Table 2 presents results of logistic regression models estimating the log odds of disability as a function of time (i.e., NHANES 1999–2004 versus 1988–1994), with sequential controls for possible explanatory variables (see the appendix for complete model results, available as a supplement to the online version of this article at http://www.ajph.org). Controls for time trends in sociodemographic characteristics did not alter the unadjusted findings for respondents aged 60 to 69 years (Figure 1). Reported prevalence for all types of disability was 40% to 70% higher in 1999 to 2004 than in 1988 to 1994 (Table 2, model 1). Controls for measures of obesity, actual BMI, and waist circumference reduced these differences only modestly, and all remained significant. With further controls for health status and health behaviors, differences in functional limitations were reduced to nonsignificance; however, reported prevalence for all other types of disability remained significantly higher among respondents aged 60 to 69 years in 1999 to 2004 (Table 2, models 3 and 4). Analyses of respondents aged 60 to 64 years yielded parallel and somewhat stronger findings in the fully adjusted models (ADL, odds ratio [OR]TIME = 1.7; 95% confidence interval [CI] = 1.2, 2.5; IADL, ORTIME = 1.8; 95% CI = 1.2, 2.7; mobility, ORTIME = 1.6; 95% CI = 1.1, 2.2; Table 2).

Table

TABLE 2 Results of Logistic Regression Models, Comparing Log Odds of Disabilities, With Stepwise Adjustment for Time Trends in Sociodemographic Characteristics, Health Status, and Health Behaviors: National Health and Nutrition Examination Surveys, 1988–1994 and 1999–2004

TABLE 2 Results of Logistic Regression Models, Comparing Log Odds of Disabilities, With Stepwise Adjustment for Time Trends in Sociodemographic Characteristics, Health Status, and Health Behaviors: National Health and Nutrition Examination Surveys, 1988–1994 and 1999–2004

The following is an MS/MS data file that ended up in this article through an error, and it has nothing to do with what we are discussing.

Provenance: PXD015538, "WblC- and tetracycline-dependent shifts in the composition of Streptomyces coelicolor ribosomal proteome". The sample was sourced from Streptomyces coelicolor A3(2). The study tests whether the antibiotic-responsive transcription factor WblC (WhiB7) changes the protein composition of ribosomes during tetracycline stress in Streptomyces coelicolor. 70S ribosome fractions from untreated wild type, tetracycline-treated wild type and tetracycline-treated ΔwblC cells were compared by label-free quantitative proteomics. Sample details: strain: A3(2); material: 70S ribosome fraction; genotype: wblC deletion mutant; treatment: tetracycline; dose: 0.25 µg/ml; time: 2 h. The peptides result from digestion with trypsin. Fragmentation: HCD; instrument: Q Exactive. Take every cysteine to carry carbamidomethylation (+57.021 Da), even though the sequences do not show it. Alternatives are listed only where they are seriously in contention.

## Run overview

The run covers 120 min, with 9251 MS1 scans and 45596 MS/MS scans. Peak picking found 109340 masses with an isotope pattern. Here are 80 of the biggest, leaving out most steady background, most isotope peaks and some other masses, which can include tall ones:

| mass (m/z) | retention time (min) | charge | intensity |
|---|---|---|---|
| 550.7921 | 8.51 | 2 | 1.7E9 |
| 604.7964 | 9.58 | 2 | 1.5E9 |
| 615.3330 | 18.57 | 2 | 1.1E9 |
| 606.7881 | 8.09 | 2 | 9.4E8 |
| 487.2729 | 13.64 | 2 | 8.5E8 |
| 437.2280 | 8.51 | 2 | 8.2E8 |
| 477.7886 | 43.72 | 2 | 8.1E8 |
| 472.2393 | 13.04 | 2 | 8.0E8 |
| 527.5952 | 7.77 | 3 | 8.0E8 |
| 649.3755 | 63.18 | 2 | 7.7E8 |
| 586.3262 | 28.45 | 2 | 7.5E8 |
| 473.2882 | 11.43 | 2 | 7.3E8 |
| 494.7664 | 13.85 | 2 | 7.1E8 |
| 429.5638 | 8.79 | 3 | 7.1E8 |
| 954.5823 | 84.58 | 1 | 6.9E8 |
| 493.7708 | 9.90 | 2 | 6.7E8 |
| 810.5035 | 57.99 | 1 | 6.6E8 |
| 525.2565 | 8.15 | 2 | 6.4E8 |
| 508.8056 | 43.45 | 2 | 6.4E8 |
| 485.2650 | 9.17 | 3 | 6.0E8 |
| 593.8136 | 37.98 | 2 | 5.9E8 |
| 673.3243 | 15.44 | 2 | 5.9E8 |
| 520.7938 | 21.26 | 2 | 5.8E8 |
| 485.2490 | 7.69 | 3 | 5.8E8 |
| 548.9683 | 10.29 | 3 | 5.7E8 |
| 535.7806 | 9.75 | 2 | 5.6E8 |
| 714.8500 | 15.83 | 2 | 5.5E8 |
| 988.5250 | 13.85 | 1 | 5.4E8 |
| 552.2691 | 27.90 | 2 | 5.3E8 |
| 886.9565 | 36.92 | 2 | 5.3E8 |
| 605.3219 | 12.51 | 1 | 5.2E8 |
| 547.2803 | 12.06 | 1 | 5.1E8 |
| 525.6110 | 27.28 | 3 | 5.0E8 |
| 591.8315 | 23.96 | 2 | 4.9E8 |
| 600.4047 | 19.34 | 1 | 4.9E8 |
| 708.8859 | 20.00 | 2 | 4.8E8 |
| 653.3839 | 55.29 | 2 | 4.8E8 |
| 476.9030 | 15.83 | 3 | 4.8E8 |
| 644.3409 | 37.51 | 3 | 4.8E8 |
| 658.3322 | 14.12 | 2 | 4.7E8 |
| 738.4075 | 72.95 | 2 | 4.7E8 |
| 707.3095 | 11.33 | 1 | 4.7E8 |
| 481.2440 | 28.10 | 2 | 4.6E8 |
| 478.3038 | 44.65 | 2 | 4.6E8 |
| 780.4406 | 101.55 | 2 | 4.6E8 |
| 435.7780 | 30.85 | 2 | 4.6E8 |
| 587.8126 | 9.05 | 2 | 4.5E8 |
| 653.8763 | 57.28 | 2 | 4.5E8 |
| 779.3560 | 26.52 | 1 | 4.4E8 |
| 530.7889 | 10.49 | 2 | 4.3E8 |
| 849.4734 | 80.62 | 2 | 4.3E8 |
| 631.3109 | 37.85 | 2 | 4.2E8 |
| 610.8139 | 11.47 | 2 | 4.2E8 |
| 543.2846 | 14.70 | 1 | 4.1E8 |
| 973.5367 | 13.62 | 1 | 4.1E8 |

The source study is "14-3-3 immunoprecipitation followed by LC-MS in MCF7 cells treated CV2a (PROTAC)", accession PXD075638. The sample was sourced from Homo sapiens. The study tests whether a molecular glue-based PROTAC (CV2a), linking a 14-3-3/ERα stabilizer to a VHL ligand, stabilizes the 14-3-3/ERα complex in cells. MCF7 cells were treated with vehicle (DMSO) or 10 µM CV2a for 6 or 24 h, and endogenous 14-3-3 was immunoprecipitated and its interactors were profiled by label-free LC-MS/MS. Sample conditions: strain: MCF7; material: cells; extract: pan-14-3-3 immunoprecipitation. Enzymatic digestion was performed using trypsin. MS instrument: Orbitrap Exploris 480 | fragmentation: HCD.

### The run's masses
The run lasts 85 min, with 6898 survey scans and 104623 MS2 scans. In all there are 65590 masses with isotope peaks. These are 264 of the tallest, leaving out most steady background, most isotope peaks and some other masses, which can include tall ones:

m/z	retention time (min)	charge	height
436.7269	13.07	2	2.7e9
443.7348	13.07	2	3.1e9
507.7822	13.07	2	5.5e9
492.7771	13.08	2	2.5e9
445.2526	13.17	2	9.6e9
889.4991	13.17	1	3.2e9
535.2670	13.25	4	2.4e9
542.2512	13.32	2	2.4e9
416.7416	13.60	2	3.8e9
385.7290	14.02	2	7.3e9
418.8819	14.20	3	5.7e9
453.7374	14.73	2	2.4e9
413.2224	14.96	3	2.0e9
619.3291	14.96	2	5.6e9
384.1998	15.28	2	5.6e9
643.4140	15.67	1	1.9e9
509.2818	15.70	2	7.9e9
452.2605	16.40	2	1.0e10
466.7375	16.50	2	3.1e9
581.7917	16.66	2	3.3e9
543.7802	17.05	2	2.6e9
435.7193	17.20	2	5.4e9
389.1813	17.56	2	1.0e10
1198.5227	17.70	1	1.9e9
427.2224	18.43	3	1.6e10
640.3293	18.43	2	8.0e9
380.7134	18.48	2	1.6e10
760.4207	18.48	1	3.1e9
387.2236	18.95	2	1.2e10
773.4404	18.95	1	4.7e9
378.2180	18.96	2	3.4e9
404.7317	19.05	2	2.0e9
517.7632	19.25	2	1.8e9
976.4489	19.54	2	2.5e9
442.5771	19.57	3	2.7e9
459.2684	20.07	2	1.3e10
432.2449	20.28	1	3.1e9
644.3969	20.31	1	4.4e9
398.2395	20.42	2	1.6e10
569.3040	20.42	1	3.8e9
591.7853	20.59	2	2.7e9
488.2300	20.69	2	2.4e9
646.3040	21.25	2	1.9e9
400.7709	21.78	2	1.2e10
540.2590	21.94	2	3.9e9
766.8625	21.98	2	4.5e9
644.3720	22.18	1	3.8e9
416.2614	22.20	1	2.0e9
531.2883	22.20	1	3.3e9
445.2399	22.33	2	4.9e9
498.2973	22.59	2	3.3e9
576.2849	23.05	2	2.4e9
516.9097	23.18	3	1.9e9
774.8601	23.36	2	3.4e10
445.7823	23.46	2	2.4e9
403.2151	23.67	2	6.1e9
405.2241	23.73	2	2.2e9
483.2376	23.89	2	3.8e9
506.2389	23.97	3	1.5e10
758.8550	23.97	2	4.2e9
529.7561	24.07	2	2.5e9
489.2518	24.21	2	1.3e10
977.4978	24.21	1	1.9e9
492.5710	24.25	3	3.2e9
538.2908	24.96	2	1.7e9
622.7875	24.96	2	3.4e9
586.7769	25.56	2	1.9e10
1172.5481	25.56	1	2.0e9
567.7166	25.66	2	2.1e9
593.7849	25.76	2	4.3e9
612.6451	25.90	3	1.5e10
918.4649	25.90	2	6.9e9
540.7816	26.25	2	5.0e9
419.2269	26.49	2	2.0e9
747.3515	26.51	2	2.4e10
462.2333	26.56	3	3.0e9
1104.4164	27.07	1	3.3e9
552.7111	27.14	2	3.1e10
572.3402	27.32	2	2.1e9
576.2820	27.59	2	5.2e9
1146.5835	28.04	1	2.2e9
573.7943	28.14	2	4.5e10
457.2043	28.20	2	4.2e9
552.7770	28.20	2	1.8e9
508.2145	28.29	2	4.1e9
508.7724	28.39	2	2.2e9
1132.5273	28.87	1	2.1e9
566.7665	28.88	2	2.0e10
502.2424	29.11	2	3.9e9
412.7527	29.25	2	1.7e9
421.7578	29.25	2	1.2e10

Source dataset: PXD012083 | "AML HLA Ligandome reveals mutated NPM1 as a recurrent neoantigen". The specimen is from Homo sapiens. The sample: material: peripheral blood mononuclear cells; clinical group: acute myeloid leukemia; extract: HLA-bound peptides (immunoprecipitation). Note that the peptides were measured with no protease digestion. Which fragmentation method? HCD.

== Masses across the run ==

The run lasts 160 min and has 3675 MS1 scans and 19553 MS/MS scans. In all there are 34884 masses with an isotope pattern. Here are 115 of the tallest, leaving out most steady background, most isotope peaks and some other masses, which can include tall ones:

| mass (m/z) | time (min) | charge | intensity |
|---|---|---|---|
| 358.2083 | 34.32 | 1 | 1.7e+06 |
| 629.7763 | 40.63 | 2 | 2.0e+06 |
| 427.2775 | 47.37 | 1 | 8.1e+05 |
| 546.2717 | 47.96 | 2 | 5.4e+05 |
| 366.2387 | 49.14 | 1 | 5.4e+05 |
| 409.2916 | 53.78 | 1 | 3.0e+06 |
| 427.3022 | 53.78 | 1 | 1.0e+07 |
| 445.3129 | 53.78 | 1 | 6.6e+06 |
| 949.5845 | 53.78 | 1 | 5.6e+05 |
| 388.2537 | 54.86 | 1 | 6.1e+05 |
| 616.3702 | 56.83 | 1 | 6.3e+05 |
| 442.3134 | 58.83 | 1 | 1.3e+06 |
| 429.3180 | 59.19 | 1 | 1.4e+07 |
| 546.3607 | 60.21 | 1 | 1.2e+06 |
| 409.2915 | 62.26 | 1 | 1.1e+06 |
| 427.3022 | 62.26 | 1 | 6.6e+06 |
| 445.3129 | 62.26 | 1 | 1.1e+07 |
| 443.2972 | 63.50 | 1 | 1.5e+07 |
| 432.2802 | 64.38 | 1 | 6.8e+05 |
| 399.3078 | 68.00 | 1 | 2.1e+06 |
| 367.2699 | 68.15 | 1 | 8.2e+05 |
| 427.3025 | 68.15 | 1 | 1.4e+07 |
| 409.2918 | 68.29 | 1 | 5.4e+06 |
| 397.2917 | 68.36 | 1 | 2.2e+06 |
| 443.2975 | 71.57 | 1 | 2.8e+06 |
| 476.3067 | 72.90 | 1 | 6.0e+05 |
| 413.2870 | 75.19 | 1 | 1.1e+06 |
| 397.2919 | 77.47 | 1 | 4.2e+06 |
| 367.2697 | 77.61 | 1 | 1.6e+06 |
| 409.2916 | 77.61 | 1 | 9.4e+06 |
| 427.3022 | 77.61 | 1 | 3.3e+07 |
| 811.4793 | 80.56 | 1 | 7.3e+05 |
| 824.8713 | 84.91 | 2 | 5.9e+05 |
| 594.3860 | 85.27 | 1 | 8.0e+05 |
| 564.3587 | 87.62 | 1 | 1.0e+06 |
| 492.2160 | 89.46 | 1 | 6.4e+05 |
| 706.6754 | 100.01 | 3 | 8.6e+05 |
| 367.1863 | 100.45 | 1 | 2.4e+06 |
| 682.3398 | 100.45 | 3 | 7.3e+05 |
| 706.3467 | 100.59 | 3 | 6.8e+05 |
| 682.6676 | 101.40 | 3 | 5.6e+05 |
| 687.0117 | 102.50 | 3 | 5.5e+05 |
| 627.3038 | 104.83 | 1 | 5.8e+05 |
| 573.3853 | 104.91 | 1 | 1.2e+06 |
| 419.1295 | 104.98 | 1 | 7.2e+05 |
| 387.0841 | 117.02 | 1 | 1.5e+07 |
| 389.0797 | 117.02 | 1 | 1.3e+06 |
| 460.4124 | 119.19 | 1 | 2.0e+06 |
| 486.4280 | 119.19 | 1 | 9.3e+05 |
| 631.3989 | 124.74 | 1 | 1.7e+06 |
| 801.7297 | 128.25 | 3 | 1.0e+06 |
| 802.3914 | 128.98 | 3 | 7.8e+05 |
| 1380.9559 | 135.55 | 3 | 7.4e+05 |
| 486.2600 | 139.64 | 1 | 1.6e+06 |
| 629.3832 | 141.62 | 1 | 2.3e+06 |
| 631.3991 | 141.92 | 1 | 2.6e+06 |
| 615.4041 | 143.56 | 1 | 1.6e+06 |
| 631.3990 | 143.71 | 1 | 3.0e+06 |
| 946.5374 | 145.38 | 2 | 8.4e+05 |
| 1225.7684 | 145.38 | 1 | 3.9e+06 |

Age Group, yModel 1,a OR (95% CI)Model 2,b OR (95% CI)Model 3,c OR (95% CI)Model 4,d OR (95% CI)
Basic activities of daily living
60–64 (n = 2195)1.7 (1.3, 2.3)1.5 (1.1, 2.1)1.8 (1.3, 2.5)1.7 (1.2, 2.5)
60–69 (n = 4067)1.7 (1.4, 2.2)1.5 (1.2, 2.0)1.6 (1.2, 2.1)1.6 (1.2, 2.1)
70–79 (n = 2930)1.1 (0.9, 1.4)1.0 (0.8, 1.3)1.0 (0.7, 1.3)0.9 (0.7, 1.2)
≥ 80 (n = 1926)1.1 (0.9, 1.5)1.1 (0.8, 1.4)1.0 (0.8, 1.4)1.0 (0.8, 1.3)
Instrumental activities of daily living
60–64 (n = 2189)1.6 (1.1, 2.2)1.6 (1.1, 2.2)2.0 (1.4, 2.9)1.8 (1.2, 2.7)
60–69 (n = 4057)1.7 (1.3, 2.2)1.6 (1.2, 2.1)1.7 (1.3, 2.3)1.6 (1.2, 2.2)
70–79 (n = 2919)1.4 (1.1, 1.8)1.3 (1.0, 1.7)1.3 (1.0, 1.7)1.2 (0.9, 1.5)
≥ 80 (n = 1905)1.2 (0.9, 1.6)1.2 (0.9, 1.6)1.1 (0.9, 1.5)1.0 (0.8, 1.3)
Mobility disability
60–64 (n = 2192)1.7 (1.2, 2.2)1.5 (1.1, 2.0)1.8 (1.3, 2.5)1.6 (1.1, 2.2)
60–69 (n = 4059)1.5 (1.2, 1.9)1.3 (1.1, 1.7)1.4 (1.1, 1.8)1.3 (1.0, 1.7)
70–79 (n = 2913)1.3 (1.1, 1.7)1.2 (0.9, 1.4)1.2 (0.9, 1.5)1.1 (0.9, 1.4)
≥ 80 (n = 1913)1.1 (0.8, 1.4)1.0 (0.8, 1.3)1.0 (0.8, 1.3)0.9 (0.7, 1.2)
Functional limitations
60–64 (n = 2195)1.4 (1.1, 1.9)1.3 (1.0, 1.7)1.3 (1.0, 1.9)1.3 (0.9, 1.8)
60–69 (n = 4067)1.4 (1.1, 1.7)1.2 (1.0, 1.5)1.2 (1.0, 1.5)1.2 (0.9, 1.5)
70–79 (n = 2930)1.2 (1.0, 1.5)1.0 (0.8, 1.3)1.0 (0.8, 1.3)1.0 (0.8, 1.2)
≥ 80 (n = 1925)0.8 (0.6, 1.0)0.7 (0.5, 0.9)0.7 (0.5, 0.9)0.6 (0.4, 0.8)

Note. CI = confidence interval; OR = odds ratio.

aVariables included age, gender, race/ethnicity, and socioeconomic status (education and poverty income ratio).

bAdded controls for relative weight (body mass index, obesity, overweight, underweight, and waist circumference) to model 1.

cAdded controls for health status (self-rated health; reported myocardial infarction, stroke, diabetes, congestive heart failure, arthritis, bronchitis, emphysema, and asthma; and a summary biological risk index) to model 2.

dAdded controls for smoking and physical activity to model 3.